Backhoe in Kansas Disrupts State Testing in Alaska
You read it right.
Alaska state testing was killed by a Kansas backhoe.
Alaska contracts with the University of Kansas’ Center for Educational Testing (CETE) for its state exams– but it looks like this will be the last year for that contract.
Alaska’s interim education commissioner, Susan McCauley, said that the state had already decided in February to shop for another vendor for its state tests.
Meanwhile, on Tuesday, March 29, 2016, a worker operating a backhoe at University of Kansas cut a principal fiber optic cable connected to the CETE testing server– a cable that happened to be critical in delivering state testing for Alaska.
CETE serves Kansas as well as the testing of students with cognitive disabilities in 14 other states. CETE’s server was up for Wednesday, March 30, then giving trouble again on Thursday, March 31, and Friday, April 01.
On Monday, April 04, 2016, CETE tweeted the following:
12,000 students are simultaneously testing this morning with no issues. Thanks for your patience during service interruption last week.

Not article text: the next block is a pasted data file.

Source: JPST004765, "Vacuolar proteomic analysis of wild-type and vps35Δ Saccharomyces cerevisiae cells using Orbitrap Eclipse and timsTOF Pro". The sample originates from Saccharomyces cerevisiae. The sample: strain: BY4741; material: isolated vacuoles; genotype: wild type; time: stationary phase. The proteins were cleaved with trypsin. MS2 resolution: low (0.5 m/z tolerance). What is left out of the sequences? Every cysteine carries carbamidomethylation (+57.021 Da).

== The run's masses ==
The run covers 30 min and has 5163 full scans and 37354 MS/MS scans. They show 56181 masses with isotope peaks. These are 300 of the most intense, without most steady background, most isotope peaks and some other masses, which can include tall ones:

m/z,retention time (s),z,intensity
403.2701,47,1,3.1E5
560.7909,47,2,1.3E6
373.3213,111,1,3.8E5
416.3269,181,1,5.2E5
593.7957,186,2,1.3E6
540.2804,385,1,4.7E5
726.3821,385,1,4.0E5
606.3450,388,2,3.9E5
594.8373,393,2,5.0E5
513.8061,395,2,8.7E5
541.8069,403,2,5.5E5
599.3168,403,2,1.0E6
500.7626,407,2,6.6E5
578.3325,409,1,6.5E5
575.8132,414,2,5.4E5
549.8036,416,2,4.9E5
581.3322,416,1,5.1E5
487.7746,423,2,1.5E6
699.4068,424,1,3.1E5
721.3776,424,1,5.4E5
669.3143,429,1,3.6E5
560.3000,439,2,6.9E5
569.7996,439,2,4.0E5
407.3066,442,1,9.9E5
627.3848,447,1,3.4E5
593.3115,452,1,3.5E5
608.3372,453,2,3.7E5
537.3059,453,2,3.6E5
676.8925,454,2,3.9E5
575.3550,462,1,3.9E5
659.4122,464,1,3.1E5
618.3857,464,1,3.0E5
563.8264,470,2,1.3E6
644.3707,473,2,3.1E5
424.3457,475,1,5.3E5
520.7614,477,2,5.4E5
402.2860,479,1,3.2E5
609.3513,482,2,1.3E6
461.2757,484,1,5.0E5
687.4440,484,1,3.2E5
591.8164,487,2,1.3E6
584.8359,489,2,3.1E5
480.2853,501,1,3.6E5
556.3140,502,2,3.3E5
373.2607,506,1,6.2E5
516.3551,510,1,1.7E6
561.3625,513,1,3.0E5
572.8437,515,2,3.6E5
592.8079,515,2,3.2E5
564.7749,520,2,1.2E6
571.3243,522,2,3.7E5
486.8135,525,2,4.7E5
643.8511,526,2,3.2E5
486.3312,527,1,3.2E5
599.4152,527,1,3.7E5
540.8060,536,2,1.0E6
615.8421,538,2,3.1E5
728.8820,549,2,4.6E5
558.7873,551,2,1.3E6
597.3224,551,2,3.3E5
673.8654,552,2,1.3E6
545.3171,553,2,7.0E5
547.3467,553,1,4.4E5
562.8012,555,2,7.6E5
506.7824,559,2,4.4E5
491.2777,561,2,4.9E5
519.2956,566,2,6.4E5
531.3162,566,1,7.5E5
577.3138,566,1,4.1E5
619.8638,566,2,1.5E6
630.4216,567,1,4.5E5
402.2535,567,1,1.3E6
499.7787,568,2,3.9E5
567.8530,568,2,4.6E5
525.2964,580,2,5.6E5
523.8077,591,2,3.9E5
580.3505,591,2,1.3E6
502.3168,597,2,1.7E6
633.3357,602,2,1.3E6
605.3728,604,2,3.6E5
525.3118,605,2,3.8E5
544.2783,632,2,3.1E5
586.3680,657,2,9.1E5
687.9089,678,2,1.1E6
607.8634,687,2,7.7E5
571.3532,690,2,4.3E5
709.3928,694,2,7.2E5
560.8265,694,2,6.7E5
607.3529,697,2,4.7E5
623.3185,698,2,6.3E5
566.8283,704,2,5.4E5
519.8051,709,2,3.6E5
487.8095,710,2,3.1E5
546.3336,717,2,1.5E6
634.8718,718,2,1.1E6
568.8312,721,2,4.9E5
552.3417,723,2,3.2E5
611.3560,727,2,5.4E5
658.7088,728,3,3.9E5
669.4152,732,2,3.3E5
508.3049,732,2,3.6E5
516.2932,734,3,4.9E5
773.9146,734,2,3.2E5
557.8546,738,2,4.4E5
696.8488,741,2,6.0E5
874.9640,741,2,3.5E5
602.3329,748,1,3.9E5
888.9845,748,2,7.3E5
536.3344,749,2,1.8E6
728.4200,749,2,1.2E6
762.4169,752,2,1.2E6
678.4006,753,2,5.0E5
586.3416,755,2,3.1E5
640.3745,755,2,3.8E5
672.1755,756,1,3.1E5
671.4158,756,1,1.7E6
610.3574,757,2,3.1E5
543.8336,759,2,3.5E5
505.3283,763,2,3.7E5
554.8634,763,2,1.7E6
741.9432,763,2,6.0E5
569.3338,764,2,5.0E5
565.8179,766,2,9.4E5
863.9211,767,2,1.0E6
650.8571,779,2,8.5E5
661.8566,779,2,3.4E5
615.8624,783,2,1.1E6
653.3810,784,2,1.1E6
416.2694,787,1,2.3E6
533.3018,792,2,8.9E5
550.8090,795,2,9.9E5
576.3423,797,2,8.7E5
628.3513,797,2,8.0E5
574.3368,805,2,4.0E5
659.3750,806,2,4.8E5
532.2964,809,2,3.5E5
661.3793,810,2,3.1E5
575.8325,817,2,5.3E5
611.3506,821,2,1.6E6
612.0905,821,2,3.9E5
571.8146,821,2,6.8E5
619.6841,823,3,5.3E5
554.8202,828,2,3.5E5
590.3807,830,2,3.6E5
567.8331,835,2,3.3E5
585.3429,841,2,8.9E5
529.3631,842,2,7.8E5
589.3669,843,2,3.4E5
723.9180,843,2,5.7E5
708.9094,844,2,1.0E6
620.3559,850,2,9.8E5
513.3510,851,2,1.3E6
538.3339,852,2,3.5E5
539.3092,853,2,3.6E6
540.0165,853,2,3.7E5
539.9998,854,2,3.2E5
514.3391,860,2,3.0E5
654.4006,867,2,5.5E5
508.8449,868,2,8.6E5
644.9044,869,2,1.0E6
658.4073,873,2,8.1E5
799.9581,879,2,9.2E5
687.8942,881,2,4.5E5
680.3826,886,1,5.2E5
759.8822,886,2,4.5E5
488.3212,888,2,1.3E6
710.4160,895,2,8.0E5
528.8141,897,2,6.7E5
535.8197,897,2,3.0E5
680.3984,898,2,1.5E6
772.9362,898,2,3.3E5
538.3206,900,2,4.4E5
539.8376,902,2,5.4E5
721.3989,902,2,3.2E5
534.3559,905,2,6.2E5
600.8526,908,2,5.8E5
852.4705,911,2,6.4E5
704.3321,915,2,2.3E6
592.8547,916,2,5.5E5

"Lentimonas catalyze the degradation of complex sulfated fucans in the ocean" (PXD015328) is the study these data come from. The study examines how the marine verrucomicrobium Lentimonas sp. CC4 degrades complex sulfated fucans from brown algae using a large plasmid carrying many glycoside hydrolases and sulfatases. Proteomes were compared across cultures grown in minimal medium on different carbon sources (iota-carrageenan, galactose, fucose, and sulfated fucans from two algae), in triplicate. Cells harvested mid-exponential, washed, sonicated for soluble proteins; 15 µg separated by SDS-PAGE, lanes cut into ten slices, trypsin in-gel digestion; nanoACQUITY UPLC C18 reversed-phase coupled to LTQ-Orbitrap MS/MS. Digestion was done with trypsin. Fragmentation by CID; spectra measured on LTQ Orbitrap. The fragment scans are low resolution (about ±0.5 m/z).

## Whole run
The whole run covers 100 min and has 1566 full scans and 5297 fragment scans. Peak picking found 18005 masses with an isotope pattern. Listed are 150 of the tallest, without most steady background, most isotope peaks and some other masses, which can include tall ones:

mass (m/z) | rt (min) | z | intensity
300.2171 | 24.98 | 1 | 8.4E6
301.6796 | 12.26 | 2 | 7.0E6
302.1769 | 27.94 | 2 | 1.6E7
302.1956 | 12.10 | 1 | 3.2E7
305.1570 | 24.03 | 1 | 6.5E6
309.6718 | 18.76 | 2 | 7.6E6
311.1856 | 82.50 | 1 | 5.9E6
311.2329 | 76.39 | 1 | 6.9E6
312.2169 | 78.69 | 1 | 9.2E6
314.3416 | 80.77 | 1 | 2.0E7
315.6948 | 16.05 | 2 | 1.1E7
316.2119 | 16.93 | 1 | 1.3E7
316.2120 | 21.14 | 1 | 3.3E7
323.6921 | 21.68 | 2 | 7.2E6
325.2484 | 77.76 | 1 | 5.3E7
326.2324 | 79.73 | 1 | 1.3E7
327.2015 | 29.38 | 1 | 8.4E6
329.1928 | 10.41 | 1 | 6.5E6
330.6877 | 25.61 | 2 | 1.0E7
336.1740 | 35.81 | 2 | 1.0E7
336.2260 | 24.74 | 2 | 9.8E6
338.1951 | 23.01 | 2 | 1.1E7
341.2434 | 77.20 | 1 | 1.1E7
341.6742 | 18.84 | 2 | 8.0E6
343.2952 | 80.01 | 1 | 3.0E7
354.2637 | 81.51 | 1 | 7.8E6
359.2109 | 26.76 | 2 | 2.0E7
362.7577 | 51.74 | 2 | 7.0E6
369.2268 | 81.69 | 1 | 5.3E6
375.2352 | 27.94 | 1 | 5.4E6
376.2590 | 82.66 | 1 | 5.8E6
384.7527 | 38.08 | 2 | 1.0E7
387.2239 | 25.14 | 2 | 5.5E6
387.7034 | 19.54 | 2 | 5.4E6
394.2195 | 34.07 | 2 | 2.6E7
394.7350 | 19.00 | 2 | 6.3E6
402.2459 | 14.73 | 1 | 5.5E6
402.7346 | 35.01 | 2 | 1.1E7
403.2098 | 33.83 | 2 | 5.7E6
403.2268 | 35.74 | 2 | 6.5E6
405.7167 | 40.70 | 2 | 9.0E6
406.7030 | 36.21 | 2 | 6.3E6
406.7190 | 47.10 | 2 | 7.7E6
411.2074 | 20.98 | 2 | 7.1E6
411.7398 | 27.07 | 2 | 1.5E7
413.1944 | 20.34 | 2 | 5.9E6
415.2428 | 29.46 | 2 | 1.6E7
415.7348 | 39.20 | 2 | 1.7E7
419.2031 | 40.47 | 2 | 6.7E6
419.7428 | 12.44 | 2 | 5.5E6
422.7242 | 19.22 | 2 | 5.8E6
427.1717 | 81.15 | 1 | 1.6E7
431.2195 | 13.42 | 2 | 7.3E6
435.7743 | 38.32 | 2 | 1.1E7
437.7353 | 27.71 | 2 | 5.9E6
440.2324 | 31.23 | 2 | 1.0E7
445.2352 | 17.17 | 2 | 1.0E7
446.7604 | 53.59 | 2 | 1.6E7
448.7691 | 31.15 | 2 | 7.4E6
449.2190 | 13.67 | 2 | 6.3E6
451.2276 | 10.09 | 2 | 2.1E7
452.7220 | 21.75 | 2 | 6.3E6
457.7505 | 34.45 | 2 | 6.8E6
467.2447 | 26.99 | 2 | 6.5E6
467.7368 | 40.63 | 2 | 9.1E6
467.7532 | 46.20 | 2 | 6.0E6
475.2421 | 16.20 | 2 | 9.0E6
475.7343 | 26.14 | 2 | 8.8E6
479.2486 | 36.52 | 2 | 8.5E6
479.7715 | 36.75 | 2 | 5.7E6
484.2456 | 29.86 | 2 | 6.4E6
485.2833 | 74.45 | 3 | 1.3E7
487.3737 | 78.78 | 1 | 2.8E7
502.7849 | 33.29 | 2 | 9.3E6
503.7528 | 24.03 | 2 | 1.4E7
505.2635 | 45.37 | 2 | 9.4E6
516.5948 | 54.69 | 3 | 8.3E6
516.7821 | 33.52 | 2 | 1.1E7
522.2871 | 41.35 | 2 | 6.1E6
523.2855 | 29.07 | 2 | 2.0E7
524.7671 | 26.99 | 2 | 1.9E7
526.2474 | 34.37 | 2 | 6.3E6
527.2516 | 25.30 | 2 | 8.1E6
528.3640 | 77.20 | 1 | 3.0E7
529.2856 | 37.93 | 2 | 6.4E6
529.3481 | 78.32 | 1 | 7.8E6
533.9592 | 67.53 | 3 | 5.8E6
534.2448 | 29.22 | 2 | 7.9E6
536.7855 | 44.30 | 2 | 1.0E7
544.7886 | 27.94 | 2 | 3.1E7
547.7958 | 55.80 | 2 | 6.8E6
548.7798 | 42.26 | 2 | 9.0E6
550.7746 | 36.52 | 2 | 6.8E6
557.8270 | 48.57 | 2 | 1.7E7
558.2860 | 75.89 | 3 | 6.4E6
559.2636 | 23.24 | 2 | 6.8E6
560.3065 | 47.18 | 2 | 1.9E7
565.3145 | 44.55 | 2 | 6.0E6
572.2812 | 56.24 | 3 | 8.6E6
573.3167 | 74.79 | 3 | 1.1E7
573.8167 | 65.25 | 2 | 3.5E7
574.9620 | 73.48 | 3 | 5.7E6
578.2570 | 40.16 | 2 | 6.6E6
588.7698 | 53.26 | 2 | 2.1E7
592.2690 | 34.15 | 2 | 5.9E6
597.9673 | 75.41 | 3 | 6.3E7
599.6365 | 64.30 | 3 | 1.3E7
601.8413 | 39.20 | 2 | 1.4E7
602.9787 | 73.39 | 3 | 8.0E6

Our team worked throughout the weekend running diagnostics & making adjustments to the system to help ensure a strong testing environment.
However, by April 04, 2016, Alaska had called it quits on its 2016 standardized testing. McCauley noted that even though the federal government requires standardized testing to be administered as a condition for Title I funding, the federal stipulation is that the tests are to be reliable and valid. Given the chaos introduced by Kansas backhoe and exacerbated by CETE’s bungled efforts to resolve the issue smoothly, McCauley believes that test reliability and validity have been compromised.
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Coming June 2016 from TC Press: